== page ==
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Children learning in Uganda

A personal essay about day-to-day life for Akello, a girl from Pabo in northern Uganda.

By Akello from Uganda

My name is Akello. My home is in Pabo Center, Pabo, which is in northern Uganda. In Uganda most schools have a required uniform. For girls, this usually means a collared shirt and skirt that goes below the knees. 

I go to school at Keyo Secondary School because of the good environment and because of the good performance. At school we have to wear a uniform. I actually really like it! Girls have to wear navy blue skirts and white socks. We also have to wear a white button up shirt with our school badge on the front pocket. We call our school crest a badge. I like the design. On the badge it says, Keyo S.S. Arise and Shine

Many girls in this area have shaved heads. Going to school means that they shave off their hair to keep everyone looking the same. While in school I like chatting with friends. It doesn’t matter who it is, I like chatting with boys and girls. Even if I am tired, I like chatting with friends. I just love being around my friends. When I am free, I like reading books.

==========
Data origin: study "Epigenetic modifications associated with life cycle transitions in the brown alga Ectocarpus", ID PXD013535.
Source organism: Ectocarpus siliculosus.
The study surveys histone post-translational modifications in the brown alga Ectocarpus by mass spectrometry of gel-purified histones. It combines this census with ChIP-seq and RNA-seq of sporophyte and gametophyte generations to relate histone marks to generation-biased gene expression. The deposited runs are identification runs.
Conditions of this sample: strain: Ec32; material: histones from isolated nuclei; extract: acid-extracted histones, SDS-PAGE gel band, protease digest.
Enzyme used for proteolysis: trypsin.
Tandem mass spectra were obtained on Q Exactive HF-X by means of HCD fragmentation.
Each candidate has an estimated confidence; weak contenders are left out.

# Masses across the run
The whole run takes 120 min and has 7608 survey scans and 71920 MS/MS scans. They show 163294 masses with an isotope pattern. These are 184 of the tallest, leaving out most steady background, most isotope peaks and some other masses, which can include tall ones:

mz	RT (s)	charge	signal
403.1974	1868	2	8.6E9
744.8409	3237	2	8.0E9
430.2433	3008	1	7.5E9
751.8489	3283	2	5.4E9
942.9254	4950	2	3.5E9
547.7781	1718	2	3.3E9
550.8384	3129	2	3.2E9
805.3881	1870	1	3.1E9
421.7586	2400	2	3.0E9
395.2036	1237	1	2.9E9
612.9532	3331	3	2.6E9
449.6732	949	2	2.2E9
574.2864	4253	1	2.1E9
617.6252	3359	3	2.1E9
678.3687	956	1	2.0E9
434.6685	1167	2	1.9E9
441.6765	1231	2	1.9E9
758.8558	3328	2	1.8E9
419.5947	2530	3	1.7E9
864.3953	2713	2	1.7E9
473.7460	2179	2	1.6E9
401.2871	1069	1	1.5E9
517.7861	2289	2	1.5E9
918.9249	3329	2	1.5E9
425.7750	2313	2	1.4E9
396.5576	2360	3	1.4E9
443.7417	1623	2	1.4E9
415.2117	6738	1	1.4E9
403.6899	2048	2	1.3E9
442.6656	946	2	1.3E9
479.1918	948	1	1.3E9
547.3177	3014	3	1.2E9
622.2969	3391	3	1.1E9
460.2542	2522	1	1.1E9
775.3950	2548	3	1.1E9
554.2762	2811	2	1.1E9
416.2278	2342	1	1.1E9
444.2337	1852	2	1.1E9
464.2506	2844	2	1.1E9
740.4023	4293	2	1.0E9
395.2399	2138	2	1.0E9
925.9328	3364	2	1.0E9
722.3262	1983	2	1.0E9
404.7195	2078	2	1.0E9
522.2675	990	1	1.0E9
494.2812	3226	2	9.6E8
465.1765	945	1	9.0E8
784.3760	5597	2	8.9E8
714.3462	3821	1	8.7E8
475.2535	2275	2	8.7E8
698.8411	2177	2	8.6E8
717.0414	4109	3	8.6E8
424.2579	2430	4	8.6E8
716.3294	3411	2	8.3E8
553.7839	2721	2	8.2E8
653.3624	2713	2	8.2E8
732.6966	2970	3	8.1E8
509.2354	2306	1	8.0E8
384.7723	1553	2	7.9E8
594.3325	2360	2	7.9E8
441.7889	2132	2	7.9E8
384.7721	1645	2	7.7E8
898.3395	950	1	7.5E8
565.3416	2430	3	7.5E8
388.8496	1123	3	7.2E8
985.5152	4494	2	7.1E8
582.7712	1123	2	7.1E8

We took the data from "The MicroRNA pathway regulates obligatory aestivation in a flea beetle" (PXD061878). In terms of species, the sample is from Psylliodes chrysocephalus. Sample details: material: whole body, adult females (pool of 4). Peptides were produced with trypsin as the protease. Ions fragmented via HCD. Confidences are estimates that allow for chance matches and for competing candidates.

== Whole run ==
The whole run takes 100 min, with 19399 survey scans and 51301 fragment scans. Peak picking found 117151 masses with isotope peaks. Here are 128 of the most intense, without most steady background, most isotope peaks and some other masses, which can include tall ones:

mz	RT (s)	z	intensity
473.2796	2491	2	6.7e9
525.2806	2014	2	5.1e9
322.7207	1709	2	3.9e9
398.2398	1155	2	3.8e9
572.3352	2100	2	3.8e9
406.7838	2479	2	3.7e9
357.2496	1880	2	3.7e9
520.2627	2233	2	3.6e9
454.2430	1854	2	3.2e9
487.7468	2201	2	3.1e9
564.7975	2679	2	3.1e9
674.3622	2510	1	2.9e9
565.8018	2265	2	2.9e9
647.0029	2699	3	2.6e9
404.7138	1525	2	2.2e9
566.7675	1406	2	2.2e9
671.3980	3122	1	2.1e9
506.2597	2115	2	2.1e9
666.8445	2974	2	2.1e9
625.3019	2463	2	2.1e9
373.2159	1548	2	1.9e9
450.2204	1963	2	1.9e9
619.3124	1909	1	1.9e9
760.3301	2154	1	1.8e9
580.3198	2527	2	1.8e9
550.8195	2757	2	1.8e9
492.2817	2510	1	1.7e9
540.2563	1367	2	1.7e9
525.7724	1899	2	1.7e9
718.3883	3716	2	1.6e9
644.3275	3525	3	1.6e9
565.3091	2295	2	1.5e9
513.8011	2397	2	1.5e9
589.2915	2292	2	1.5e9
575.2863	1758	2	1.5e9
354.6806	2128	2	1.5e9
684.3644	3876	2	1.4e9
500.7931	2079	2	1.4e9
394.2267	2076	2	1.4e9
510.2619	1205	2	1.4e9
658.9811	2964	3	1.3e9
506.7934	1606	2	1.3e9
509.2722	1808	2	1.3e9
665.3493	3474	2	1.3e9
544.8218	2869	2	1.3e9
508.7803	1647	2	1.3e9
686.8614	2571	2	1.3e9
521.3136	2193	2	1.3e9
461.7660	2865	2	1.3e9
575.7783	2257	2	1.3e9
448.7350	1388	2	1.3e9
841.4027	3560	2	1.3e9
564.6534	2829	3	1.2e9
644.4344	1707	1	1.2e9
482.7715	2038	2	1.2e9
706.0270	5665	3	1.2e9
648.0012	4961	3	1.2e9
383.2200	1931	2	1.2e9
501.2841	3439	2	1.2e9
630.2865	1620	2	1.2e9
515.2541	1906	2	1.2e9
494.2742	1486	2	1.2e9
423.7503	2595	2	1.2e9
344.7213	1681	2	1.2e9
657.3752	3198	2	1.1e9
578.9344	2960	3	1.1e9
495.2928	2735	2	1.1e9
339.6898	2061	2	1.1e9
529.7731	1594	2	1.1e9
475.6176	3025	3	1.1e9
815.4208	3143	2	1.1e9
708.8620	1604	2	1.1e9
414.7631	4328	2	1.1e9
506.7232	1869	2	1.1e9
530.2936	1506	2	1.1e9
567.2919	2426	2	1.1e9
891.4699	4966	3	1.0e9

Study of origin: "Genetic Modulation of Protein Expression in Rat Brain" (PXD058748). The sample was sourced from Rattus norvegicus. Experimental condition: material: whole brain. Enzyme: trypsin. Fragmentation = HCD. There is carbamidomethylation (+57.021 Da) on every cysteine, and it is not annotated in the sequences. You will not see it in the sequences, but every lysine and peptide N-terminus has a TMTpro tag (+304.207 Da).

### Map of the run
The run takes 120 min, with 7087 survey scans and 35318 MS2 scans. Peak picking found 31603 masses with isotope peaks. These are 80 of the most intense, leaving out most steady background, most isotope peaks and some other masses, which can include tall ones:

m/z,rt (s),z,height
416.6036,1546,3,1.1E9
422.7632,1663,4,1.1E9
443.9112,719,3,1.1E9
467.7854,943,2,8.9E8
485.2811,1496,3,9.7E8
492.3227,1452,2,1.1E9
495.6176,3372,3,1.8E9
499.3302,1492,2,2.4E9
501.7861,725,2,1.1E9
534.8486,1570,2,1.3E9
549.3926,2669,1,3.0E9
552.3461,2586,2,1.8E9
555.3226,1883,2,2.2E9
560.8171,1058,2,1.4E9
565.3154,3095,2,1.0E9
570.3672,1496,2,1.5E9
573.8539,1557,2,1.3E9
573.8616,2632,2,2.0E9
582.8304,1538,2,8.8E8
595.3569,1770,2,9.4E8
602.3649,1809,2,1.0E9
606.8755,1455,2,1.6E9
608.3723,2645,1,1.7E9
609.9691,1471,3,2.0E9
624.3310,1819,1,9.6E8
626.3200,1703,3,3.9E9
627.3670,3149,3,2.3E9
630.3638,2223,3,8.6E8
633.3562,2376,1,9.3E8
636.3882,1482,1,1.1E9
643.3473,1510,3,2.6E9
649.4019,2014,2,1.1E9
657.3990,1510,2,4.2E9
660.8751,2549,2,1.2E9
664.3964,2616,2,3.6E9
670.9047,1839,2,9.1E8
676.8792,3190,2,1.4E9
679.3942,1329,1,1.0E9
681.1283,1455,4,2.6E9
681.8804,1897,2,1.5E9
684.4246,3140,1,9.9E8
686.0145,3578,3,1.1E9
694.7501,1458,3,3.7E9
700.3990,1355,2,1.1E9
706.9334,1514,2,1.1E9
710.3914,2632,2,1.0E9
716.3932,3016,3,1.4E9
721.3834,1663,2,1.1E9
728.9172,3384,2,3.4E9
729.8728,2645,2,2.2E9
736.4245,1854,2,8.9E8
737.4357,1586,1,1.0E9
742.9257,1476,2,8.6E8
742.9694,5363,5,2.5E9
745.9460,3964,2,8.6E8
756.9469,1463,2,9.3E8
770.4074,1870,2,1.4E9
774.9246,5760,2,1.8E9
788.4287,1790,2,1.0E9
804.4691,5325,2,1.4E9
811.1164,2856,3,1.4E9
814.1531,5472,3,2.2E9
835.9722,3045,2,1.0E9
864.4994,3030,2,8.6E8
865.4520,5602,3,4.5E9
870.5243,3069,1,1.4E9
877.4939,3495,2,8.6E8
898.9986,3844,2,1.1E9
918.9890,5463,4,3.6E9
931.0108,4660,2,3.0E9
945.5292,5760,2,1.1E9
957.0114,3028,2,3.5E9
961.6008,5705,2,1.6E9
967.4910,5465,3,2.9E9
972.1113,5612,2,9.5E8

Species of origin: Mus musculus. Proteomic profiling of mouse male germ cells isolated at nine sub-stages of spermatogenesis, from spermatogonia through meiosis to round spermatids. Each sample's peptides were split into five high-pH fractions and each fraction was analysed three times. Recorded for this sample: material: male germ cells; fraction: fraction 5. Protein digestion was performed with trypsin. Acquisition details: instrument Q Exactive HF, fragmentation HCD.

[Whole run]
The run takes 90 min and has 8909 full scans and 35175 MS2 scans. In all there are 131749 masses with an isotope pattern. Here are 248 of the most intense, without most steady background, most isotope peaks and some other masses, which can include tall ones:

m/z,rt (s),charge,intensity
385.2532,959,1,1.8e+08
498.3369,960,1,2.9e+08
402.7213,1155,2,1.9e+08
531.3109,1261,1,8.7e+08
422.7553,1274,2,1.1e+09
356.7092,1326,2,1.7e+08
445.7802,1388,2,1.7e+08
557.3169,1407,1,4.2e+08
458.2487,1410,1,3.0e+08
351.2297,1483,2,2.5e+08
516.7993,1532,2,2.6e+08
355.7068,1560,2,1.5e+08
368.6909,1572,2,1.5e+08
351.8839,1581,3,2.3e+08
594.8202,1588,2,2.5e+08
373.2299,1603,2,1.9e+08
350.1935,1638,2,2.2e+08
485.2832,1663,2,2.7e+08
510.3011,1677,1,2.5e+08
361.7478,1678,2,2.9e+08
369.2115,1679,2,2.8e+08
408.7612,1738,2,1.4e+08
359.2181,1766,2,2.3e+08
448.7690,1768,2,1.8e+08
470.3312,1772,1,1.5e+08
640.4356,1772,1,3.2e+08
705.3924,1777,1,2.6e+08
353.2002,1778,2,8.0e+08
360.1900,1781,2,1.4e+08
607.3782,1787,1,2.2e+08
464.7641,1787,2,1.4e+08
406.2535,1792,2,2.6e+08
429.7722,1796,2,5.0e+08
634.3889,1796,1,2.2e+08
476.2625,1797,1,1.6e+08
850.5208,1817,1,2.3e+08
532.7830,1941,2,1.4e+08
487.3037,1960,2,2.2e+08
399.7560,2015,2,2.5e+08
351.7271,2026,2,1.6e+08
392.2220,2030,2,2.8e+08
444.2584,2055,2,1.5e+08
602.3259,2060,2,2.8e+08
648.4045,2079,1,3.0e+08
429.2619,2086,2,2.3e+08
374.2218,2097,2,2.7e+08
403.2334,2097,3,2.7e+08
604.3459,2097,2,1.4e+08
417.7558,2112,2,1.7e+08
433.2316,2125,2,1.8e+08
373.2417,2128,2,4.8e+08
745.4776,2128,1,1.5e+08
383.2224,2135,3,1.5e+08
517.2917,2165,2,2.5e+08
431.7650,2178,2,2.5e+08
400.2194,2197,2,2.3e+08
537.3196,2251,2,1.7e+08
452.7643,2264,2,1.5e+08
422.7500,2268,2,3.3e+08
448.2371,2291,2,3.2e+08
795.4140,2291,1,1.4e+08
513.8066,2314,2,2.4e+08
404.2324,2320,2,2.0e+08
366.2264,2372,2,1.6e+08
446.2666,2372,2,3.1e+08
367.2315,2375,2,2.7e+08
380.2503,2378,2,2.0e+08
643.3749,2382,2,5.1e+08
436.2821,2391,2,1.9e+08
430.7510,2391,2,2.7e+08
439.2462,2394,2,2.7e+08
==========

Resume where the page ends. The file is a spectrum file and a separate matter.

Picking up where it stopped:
After school we like to dance! There are many traditional dances in Uganda. Another activity we like to do after school is playing games. We also love to play with jump ropes! You can either play by yourself or skip with your friends. If we can’t find a hula hoop we use old tires instead. They are actually a lot of fun!

When I get home I like to cook bwo, a green leafy vegetable. I like to cook it because it is very nice! A major task every day is sorting through bwo. Mostly, I help my mother and father with the work. I love to help with the cooking. I like to smear the house to repairing the mud walls and also to help fetch water and collect firewood. 

This personal essay was developed as part of the Girl Child Project. For the project, Peace Corps Volunteers around the world collected and shared stories of girls in their communities to celebrate their diverse paths toward opportunity and success. This project was facilitated by the Gender Equality and Women’s Empowerment Working Group at Peace Corps Headquarters.